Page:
In 2019 Asha Iman Veal was curator for The Tokyo Show: Black & Brown Are Beautiful (Hyde Park Art Center), a project that advocates for cross-cultural solidarity across communities that are often kept apart because of geographic or political distance. Her additional projects include invited curatorial roles at Chicago Artists Coalition (2019), The Franklin (2020), Woman Made Gallery (2021), and more. Her institutional affiliation includes the Faculty of Arts Administration & Policy and Faculty of Art Therapy at the School of the Art Institute of Chicago; and recent Exhibitions and Residency Team at Hyde Park Art Center, where she facilitated research/studio residencies for more than twenty-five visual artists (and curators) from Chicago, Houston, Puerto Rico, Lebanon, Iran, Spain, Kenya, Ghana, Nigeria, Mexico, Australia, Hong Kong, Belgium, France, the U.K., and Macedonia. Asha Iman has worked on research and arts-based projects in Vietnam, Tokyo, Scotland, Canada, and Cuba. In 2019/2018 she juried for Arts + Public Life/The University of Chicago's Center for the Study of Race, Politics, & Culture, Ox-Bow, and more. Former roles at arts and advocacy organizations include playwright Eve Ensler’s V-Day global movement to end violence against women and girls. Asha Iman is presently on the Membership Committee at Experimental Sound Studio; ALAANA Caucus at Hyde Park Art Center; and the BMW Foundation’s Transatlantic Core Group (Germany/U.S.), Responsible Leaders Network (Global Table), and partnership with BLabs for the equitable and inclusive economies work group (Canada/U.S.).
My practice explores the possibilities of redirected routes of dialogues across global space—specifically through arts, and of complex identities. I believe in the formidable role of arts organizing and curatorial practice as powerful tactics of redefinition, and have spent the past eighteen years exploring the arts overall as a field of public discourse capable to reimagine and propose new frameworks.
Most recently through study of existing discourses within the global visual field (Enwezor, Martinez, Rogoff, Silva, von Bismarck, et al.), I've wanted to expand and know: How can curatorial practice be a strategy for advocating for artists and artistic pedagogies of leadership? What are the ways that curatorial practice functions as a reorganizing, political engagement? How is curatorial practice a "constellational" mode that encourages reconsidered meaning and relationships, capable to expand interaction and knowledge? How can a curatorial practice seek to critique and challenge routes of power and discourse, as demonstrated within postcolonial reorganization and emphasis?
Asha Iman Veal's text-based projects include The Places We’ve Been: Field Reports from Travelers Under 35 (2013), Brooklyn (the black) (2015), and more. These works have presented in the U.S. and U.K and been acquired by special collections libraries including the Smithsonian National Museum of African American History & Culture, the George Gustav Heye Center at the Smithsonian Institution’s National Museum of the American Indian, The British Library St. Pancras, and Bibliothèque Kandinsky - Centre Pompidou - Centre de documentation et de recherche du Musée national d'art moderne - Centre de création industrielle, and others. Her short story and creative nonfiction work has been published by Brooklyn-based Slice Literary, among others. Asha Iman was founder of The Places We’ve Been books / The Places We’ve Been LLC, working from 2011 - 2015 with more than 48 writers from cities and countries including London, Greece, Tanzania, Dubai, Lebanon, Montreal, Vancouver, South Africa, Scotland, Paris, New York, Los Angeles, Chicago, and more; with their affiliations and honors from the National Endowment for the Arts, BBC, StoryCorps, Marvel, MTV Base, The New York Times, and more. In 2013 The Places We’ve Been: Field Reports from Travelers Under 35 received project grants from the Chicago DCASE individual artist program and the Illinois Humanities Council's former Collaborative Cities sponsorship.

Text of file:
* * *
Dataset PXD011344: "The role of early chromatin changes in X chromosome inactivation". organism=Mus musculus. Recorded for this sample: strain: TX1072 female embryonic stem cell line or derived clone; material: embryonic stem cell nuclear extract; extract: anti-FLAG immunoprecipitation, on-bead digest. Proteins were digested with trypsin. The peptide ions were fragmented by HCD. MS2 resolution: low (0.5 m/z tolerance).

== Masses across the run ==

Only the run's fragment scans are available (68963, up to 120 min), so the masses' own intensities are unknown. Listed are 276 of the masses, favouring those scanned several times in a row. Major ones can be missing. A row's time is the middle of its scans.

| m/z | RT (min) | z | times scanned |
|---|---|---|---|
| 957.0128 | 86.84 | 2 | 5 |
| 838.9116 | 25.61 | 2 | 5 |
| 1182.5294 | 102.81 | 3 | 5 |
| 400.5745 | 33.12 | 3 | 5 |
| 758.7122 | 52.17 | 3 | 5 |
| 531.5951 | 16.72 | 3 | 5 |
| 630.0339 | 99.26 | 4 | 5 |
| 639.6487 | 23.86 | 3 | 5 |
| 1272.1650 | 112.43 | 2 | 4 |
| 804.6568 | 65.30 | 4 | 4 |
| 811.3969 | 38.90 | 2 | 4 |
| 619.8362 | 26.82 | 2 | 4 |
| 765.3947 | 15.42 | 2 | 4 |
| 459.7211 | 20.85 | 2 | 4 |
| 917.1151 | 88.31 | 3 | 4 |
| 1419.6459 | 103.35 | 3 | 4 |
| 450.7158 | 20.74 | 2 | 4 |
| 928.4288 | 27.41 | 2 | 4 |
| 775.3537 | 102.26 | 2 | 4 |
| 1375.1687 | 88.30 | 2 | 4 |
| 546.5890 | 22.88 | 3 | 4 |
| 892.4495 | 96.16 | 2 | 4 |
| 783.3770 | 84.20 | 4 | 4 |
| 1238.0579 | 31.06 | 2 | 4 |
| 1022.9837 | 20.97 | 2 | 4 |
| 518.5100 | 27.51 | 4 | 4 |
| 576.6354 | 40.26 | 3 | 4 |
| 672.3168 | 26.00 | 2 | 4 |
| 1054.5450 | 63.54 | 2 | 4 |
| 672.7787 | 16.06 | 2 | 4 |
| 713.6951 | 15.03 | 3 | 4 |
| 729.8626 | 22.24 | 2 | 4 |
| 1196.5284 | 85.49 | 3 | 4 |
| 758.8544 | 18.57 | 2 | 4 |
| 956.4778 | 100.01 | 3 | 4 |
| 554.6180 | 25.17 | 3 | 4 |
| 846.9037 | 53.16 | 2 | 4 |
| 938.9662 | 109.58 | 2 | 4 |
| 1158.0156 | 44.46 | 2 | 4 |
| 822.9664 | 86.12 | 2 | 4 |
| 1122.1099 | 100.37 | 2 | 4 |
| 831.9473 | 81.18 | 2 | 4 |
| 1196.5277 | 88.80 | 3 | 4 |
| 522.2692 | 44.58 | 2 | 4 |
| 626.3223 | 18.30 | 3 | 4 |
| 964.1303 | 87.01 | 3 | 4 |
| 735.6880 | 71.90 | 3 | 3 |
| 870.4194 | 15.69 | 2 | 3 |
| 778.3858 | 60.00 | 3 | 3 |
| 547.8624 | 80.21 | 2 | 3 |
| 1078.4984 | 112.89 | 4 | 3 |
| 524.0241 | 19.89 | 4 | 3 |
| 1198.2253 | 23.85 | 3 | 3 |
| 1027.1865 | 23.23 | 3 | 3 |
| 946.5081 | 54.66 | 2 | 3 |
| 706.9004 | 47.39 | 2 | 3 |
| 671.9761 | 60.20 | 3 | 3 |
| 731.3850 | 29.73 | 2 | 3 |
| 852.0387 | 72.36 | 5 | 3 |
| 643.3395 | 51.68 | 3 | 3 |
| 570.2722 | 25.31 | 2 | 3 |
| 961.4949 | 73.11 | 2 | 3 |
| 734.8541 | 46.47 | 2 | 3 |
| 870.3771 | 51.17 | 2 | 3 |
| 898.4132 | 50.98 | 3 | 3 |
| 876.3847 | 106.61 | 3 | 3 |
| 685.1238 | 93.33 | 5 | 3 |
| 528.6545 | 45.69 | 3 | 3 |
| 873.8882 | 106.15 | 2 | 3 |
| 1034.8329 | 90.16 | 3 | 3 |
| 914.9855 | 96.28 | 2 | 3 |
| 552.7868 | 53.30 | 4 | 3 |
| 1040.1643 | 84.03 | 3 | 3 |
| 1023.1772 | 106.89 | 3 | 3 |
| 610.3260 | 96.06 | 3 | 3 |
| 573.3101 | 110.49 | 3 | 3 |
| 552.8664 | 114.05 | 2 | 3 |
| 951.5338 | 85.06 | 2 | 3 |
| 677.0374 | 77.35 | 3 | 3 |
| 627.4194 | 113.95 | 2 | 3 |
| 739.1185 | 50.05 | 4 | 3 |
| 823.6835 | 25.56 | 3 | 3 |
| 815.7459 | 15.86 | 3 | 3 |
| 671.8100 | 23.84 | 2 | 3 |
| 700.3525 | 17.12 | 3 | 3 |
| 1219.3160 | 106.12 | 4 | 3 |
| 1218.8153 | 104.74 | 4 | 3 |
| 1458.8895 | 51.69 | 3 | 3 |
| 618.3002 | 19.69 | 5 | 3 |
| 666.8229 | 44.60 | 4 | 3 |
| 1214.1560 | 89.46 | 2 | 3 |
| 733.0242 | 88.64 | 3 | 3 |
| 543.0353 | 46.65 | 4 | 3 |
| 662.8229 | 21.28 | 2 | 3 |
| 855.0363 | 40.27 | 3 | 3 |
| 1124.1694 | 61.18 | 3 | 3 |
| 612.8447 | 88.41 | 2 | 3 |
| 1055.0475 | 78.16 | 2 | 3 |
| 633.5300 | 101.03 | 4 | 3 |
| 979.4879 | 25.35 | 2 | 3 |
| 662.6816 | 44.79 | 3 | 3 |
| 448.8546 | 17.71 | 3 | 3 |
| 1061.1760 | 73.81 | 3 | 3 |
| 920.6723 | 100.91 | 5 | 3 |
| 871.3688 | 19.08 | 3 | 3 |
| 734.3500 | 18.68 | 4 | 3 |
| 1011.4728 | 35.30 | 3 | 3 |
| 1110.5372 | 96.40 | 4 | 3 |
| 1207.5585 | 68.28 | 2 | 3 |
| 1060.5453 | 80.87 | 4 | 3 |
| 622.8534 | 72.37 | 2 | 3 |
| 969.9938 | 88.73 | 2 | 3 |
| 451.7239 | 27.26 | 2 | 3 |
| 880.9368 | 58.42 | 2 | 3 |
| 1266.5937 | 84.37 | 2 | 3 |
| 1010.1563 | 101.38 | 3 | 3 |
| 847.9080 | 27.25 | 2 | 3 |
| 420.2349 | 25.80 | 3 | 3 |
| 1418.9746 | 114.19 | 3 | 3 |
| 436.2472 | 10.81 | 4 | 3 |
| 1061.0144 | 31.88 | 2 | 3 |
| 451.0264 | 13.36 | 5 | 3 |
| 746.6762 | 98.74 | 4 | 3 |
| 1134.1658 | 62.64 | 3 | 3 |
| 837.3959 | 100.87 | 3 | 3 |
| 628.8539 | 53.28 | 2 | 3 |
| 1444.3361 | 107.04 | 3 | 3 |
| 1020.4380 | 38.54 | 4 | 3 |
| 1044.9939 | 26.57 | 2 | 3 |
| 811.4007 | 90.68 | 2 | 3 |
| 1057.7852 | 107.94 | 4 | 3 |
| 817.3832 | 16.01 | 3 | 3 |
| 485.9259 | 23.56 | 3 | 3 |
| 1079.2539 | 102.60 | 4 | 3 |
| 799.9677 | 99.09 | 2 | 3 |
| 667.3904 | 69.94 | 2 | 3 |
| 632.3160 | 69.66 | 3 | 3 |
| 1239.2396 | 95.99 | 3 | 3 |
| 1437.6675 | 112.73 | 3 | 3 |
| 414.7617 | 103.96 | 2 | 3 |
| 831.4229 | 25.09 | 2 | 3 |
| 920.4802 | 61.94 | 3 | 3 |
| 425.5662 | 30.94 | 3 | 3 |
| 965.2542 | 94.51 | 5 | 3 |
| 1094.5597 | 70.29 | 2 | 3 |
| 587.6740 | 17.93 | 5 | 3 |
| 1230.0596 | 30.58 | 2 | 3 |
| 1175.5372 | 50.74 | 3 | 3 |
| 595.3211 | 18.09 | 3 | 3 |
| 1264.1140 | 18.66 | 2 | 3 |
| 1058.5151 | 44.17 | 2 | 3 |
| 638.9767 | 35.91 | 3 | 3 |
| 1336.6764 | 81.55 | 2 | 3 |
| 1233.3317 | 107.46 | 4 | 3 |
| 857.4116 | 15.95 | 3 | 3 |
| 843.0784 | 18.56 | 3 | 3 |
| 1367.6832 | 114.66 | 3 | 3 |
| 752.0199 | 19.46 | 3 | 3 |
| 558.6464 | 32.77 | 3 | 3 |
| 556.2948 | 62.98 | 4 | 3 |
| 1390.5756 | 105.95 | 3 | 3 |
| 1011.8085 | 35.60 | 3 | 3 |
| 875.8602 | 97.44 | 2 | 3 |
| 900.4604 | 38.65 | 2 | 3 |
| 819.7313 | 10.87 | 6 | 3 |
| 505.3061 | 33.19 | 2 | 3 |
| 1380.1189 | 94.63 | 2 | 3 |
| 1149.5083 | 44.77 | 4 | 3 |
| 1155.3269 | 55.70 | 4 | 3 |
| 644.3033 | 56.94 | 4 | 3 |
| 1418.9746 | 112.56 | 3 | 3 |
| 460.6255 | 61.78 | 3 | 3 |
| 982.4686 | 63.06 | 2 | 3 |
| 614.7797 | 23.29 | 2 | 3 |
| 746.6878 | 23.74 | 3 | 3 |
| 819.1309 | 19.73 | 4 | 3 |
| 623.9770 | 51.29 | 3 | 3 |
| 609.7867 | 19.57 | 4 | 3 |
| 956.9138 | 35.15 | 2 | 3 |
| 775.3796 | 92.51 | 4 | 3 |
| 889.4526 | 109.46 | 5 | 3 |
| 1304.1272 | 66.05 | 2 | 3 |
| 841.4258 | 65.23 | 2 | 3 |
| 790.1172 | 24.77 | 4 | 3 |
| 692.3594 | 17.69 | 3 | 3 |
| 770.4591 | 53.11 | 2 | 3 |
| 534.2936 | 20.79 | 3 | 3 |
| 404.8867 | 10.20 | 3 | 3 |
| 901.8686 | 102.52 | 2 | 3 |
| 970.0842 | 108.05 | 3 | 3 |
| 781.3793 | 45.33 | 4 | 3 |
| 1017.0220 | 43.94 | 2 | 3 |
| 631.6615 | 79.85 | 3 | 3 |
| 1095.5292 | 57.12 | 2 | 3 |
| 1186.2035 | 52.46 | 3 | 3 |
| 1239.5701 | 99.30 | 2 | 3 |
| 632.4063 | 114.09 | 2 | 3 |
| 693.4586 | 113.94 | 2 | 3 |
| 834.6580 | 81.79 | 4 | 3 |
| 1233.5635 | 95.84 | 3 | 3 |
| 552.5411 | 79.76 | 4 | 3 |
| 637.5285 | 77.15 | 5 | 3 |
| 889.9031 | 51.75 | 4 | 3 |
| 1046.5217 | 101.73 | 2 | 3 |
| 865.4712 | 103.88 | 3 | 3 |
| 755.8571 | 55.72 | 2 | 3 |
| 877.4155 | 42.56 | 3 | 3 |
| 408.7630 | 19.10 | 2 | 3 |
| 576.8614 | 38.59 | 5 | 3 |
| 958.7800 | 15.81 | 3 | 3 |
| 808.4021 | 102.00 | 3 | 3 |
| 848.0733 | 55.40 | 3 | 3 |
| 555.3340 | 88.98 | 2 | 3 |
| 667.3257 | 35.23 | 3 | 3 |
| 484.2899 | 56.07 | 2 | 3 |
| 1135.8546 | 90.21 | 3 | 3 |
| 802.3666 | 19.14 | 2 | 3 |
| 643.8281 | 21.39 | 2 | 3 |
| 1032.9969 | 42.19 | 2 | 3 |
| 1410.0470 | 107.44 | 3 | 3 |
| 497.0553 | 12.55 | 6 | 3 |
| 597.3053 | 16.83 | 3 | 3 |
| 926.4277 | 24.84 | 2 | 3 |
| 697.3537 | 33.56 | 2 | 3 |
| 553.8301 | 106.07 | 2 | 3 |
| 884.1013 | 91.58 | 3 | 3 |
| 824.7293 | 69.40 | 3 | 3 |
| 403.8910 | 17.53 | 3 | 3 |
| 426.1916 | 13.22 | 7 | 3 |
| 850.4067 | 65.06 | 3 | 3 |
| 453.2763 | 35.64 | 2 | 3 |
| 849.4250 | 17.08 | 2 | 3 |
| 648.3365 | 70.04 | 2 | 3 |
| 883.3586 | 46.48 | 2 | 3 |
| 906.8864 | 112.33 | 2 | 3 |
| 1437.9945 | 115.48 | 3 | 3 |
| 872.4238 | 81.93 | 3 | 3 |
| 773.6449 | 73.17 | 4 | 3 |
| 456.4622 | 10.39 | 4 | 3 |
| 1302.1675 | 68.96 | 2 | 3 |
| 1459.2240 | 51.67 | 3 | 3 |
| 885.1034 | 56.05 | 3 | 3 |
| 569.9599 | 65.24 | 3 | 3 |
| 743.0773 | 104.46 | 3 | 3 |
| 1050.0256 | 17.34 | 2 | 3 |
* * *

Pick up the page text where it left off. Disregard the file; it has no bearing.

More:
It is my eldest belief that a writer’s contributing task is to provide readers with insider, alternate ways of looking at diverse experiences of human existence as a way of expanding perspectives and encouraging new thought. My project Brooklyn (the black) tests what I've learned about how personal stories of identity and experience can be shared with public audience through multiple forms. The Places We’ve Been: Field Reports from Travelers Under 35 brought together an anthology and multinational perspective of forty-eight contributors.
I most often work through memoir and/or character-driven pieces. I love collaborative, independent publication projects.
I formally studied contemporary literary and narrative practices for many years, always seeking textual yet creative examples that deepen the understanding of contemporary multiculturalism.
Here is a full narrative of my career history, The Illustrated Story of How I Cut My Teeth, OR a direct jump to the most recent several years of my training and work dedicated to visual contemporary.
My faculty page at the School of the Art Institute of Chicago
My Short C.V. that is peppered with many "hot links"
There's also a list of artists I've worked with (Et al.)
In 2017, I was guest editor-in-chief and developed the first multilingual edition of the emerge: Journal of Arts Administration and Policy, as a pedagogical tool to foster interconnected discourse on artistic practice, arts administration, and arts education.
Engaging a multidisciplinary community of peers within the arts, and advocating for an arts education as a valuable leadership background outside of the field, is also what I passionately do.
What else? I was born and raised in Northern California, and trained there, in New York, and in Chicago.
It is my strongest belief—and experience—that the power of an arts education is fierce across settings.